KEITH M. LUNDIN, Bankruptcy Judge.
The debtor seeks a determination of the dischargeability of monthly payments to the debtor's ex-spouse required by a 1976 divorce decree as modified March 4, 1982. This court concludes that the payments required by the decree as modified as nondischargeable. In reaching this decision, the court declines to consider the changed financial circumstances of the ex-spouse or debtor under 11 U.S.C.A. § 523(a)(5) (West 1979).
The following shall constitute findings of fact and conclusions of law pursuant to Rule 752 of the Federal Rules of Bankruptcy Procedure.
The Vickers were divorced July 21, 1976 by order of the Circuit Court for Warren County, Tennessee. The state court record reveals that the divorce court heard testimony to determine fault and to assess the relative financial positions of the parties. At the time of the divorce, Mrs. Vickers was a housewife with a very limited part-time income as an Avon representative. She had been, and continues to be, periodically hospitalized for cancer-related operations and is apparently incapable of working full time. At the time of the divorce, Mr. Vickers was a truck driver with moderate income unspecified in the record. Although Mrs. Vickers' financial position is relatively unchanged, Mr. Vickers is now less profitably employed as an apartment maintenance person.
Mrs. Vickers was awarded the divorce on the ground of cruel and inhuman treatment and the court provided in its decree:
Vickers v. Vickers, Cause No. 1792, slip op. at 3 (Cir. Ct. of Warren Co., Tenn. July 21, 1976). The court required Mr. Vickers to
Mr. Vickers has demonstrated repeated unwillingness or inability to make the payments required by the original decree. No less than five contempt petitions were filed against him in state court to enforce these obligations.
Section 523(a)(5) of the Bankruptcy Code excepts from allowable discharge "any debt to a . . . former spouse . . . for alimony to, maintenance for, or support of . . . spouse or child, in connection with the separation agreement, divorce decree, or property settlement agreement. . . ." 11 U.S.C.A. § 523(a)(5) (West 1979). The bankruptcy court may be influenced but is not bound by the state court's characterization of the award. The legislative history regarding Section 523(a)(5) indicates that Congress intended a bankruptcy court to scrutinize closely the divorce decree and develop appropriate federal standards. H.R.Rep. No. 595, 95th Cong. 1st Sess. 364 (1977), reprinted in U.S.Code Cong. & Ad. News 1978 at 5787, 6319. See Brown v. Felsen, 442 U.S. 127, 99 S.Ct. 2205, 60 L.Ed.2d 767 (1979); In re Netherton, 2 B.R. 50 (Bkrtcy.M.D.Tenn.1979). A bankruptcy court has a duty to examine the divorce decree and make an independent determination whether the liabilities labeled in the divorce decree as alimony, support, or maintenance are indeed such and are therefore nondischargeable, or whether the payments are in the nature of a property settlement. Benz v. Nelson, 16 B.R. 658, 660 (Bkrtcy.M. D.Tenn.1981); Monday v. Allen, 4 B.R. 617, 619 (Bkrtcy.E.D.Tenn.1980); 3 King, Collier on Bankruptcy ¶ 523.15(1) (15th ed. 1980).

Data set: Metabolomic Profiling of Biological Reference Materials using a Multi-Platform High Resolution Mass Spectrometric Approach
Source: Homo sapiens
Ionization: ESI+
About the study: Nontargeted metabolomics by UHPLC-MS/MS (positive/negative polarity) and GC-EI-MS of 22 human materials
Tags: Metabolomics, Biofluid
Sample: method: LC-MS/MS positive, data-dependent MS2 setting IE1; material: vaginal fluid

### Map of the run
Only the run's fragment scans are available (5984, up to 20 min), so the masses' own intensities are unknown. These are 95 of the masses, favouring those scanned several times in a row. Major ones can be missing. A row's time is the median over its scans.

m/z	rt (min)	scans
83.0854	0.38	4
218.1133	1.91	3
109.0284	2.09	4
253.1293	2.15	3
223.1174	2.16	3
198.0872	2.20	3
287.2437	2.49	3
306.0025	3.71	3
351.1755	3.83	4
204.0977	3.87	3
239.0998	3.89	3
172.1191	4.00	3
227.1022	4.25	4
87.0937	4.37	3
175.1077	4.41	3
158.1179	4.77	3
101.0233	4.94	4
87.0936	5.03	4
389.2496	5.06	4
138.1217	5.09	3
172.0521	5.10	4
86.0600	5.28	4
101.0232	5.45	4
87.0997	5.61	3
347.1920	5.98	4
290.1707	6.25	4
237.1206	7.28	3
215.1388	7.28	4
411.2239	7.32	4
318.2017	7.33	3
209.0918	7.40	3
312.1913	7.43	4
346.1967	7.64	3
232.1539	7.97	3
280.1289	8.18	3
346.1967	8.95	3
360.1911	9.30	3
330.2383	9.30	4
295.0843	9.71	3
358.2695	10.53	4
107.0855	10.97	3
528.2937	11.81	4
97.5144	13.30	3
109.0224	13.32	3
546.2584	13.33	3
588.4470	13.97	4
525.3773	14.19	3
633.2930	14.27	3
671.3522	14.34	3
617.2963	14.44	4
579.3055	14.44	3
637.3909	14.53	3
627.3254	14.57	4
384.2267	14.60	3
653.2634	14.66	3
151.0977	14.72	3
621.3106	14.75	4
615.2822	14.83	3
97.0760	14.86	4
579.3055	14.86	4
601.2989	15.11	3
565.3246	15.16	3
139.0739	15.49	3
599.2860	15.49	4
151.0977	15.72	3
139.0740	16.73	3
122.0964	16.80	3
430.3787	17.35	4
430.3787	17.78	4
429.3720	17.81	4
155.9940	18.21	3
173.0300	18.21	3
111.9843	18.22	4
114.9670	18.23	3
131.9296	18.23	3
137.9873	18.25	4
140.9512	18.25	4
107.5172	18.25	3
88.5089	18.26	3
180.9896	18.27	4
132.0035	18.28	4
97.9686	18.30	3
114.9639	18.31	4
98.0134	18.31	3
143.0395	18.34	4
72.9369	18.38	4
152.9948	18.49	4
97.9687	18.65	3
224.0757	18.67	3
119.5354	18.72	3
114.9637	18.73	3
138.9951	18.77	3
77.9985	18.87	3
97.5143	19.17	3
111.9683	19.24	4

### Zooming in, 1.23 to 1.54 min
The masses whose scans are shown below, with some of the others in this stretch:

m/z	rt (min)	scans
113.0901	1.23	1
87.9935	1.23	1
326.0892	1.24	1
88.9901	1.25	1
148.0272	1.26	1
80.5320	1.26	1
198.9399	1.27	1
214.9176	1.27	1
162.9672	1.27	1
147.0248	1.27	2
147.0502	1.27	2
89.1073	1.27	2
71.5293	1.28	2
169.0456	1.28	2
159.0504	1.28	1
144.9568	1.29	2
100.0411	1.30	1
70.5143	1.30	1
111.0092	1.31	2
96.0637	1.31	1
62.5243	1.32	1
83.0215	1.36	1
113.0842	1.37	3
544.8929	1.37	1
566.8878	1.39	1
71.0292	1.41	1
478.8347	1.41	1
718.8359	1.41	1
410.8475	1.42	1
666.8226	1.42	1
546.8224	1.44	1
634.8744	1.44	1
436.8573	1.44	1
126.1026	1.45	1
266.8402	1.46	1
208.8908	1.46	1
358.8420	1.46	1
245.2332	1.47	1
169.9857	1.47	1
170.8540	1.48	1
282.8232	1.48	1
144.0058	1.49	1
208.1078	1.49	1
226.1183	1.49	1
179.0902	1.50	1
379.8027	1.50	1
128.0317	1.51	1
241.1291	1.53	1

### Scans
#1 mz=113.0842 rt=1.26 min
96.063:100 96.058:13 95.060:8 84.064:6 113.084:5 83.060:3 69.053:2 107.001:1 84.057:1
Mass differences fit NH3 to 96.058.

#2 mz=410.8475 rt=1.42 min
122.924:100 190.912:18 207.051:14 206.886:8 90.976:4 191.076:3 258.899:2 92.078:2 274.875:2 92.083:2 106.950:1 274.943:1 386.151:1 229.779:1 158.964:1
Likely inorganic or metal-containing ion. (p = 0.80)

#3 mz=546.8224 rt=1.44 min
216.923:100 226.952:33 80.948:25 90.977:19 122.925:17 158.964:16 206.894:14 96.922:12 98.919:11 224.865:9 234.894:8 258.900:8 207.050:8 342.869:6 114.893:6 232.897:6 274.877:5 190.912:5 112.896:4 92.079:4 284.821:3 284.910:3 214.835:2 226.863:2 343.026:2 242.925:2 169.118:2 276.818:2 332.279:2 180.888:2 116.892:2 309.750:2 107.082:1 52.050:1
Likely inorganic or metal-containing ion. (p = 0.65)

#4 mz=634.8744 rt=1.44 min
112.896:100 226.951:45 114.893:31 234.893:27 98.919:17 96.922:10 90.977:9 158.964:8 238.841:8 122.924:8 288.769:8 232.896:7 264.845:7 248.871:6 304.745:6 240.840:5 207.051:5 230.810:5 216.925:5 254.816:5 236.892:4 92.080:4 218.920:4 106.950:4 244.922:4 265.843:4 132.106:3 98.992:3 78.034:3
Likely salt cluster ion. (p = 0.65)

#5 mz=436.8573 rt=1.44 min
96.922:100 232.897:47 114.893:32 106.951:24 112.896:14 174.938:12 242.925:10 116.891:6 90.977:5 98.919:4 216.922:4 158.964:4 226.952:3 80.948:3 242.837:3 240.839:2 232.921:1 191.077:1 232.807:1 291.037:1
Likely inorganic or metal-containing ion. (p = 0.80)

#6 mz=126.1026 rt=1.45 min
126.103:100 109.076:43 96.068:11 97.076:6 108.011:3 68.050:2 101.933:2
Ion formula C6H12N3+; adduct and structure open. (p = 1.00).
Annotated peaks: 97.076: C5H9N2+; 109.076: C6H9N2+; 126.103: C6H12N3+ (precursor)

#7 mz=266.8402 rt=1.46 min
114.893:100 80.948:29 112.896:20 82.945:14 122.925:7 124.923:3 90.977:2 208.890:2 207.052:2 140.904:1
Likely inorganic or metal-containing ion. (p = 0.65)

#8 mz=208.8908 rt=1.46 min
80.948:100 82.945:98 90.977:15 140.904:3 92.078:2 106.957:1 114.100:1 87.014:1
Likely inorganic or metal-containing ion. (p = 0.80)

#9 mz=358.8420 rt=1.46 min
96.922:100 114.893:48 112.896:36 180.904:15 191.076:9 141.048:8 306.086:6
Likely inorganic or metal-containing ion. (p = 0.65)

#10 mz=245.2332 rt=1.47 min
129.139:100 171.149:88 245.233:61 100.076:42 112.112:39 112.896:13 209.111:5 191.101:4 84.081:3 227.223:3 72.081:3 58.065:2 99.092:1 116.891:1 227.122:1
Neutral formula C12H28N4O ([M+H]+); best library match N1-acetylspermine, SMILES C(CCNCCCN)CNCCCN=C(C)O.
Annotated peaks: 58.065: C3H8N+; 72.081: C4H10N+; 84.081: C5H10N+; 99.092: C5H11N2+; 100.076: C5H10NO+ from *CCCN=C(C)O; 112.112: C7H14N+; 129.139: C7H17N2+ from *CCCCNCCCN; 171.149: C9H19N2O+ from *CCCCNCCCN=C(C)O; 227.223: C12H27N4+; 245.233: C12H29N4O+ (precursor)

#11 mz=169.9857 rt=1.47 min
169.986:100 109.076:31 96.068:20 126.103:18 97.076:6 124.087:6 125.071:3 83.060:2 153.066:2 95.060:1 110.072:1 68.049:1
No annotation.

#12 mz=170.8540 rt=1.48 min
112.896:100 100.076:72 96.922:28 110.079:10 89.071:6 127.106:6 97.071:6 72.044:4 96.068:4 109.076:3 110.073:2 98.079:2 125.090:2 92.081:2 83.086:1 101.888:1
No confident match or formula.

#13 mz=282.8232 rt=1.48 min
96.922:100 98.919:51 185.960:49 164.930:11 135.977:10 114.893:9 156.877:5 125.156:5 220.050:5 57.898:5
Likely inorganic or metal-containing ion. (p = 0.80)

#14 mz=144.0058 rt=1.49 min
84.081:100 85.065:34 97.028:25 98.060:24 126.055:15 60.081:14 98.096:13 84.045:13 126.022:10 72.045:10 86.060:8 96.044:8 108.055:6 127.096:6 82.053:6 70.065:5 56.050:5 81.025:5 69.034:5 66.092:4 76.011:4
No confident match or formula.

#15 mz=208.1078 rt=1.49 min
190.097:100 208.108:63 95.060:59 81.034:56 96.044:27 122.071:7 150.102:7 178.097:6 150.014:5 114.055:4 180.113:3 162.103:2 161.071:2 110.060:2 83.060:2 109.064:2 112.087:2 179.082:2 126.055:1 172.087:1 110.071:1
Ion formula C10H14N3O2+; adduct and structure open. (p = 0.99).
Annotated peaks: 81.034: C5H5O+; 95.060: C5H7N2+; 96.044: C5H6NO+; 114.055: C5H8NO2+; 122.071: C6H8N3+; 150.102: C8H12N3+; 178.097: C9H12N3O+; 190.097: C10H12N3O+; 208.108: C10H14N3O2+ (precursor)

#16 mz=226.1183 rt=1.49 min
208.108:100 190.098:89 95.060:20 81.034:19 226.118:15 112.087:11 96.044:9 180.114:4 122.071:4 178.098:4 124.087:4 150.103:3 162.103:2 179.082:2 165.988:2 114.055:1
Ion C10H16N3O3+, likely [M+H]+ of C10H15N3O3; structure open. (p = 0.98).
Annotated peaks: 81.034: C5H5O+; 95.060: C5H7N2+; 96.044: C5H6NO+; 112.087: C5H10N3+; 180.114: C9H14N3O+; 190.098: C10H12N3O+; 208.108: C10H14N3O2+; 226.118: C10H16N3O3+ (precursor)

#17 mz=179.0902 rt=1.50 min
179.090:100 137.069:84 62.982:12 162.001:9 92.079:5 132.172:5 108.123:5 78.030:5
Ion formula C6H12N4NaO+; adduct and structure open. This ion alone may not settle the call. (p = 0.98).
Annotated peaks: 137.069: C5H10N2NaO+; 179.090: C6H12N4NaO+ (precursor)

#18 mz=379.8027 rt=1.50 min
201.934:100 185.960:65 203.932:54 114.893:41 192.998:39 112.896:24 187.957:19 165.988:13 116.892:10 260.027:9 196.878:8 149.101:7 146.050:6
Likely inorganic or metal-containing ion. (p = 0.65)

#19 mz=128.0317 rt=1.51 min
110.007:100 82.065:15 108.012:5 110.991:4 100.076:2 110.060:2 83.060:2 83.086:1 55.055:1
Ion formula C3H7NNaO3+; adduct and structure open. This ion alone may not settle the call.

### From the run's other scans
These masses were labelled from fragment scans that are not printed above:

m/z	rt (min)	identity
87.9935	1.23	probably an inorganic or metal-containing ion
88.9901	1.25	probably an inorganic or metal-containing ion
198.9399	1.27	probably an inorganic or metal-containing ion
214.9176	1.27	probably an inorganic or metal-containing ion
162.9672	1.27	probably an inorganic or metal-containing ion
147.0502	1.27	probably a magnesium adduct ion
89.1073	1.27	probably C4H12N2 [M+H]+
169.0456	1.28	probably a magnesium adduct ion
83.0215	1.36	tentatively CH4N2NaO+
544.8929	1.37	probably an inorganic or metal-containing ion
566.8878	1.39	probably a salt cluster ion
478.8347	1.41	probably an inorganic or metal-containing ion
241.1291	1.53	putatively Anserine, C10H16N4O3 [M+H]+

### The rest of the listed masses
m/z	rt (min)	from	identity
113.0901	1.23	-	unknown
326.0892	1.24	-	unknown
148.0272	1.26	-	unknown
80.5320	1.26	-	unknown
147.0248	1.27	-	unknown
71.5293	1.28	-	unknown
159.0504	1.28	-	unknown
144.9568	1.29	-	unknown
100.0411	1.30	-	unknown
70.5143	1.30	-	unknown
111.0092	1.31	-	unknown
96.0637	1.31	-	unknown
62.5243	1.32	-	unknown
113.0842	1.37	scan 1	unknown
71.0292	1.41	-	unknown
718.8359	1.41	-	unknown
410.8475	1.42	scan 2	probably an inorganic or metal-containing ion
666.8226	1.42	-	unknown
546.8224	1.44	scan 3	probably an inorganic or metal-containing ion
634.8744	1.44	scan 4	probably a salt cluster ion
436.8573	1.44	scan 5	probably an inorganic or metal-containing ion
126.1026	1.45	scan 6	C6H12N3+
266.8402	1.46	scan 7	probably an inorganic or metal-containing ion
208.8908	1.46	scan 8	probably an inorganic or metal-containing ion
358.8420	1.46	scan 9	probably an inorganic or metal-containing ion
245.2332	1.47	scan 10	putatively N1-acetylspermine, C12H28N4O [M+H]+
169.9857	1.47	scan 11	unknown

The courts have considered a variety of factors in formulating their characterization of the obligation. Judge Jennings summarized the factors relevant to a Section 523(a)(5) inquiry in Benz v. Nelson, supra, 16 B.R. at 660-661:
See also Matter of Albin, 591 F.2d 94 (9th Cir.1979).
After consideration of all the evidence the unmistakeable conclusion is that the required payments are in the nature of alimony, support, and maintenance and are nondischargeable. The court specifically finds that at least seven factors enumerated in Benz are present: (1) payments are periodic; (2) payments are made directly to the wife; (3) the trial court characterized the payments as alimony; (4) the payments are for a non-specific duration and have no provision for termination; (5) the trial court's order deals specifically with the division of the parties' property in other sections; (6) the obligations are enforceable by contempt; and (7) the relative health and economic position of the parties was considered by the trial court in calculating the award. The debt attributable to the original decree is thus determined to be nondischargeable.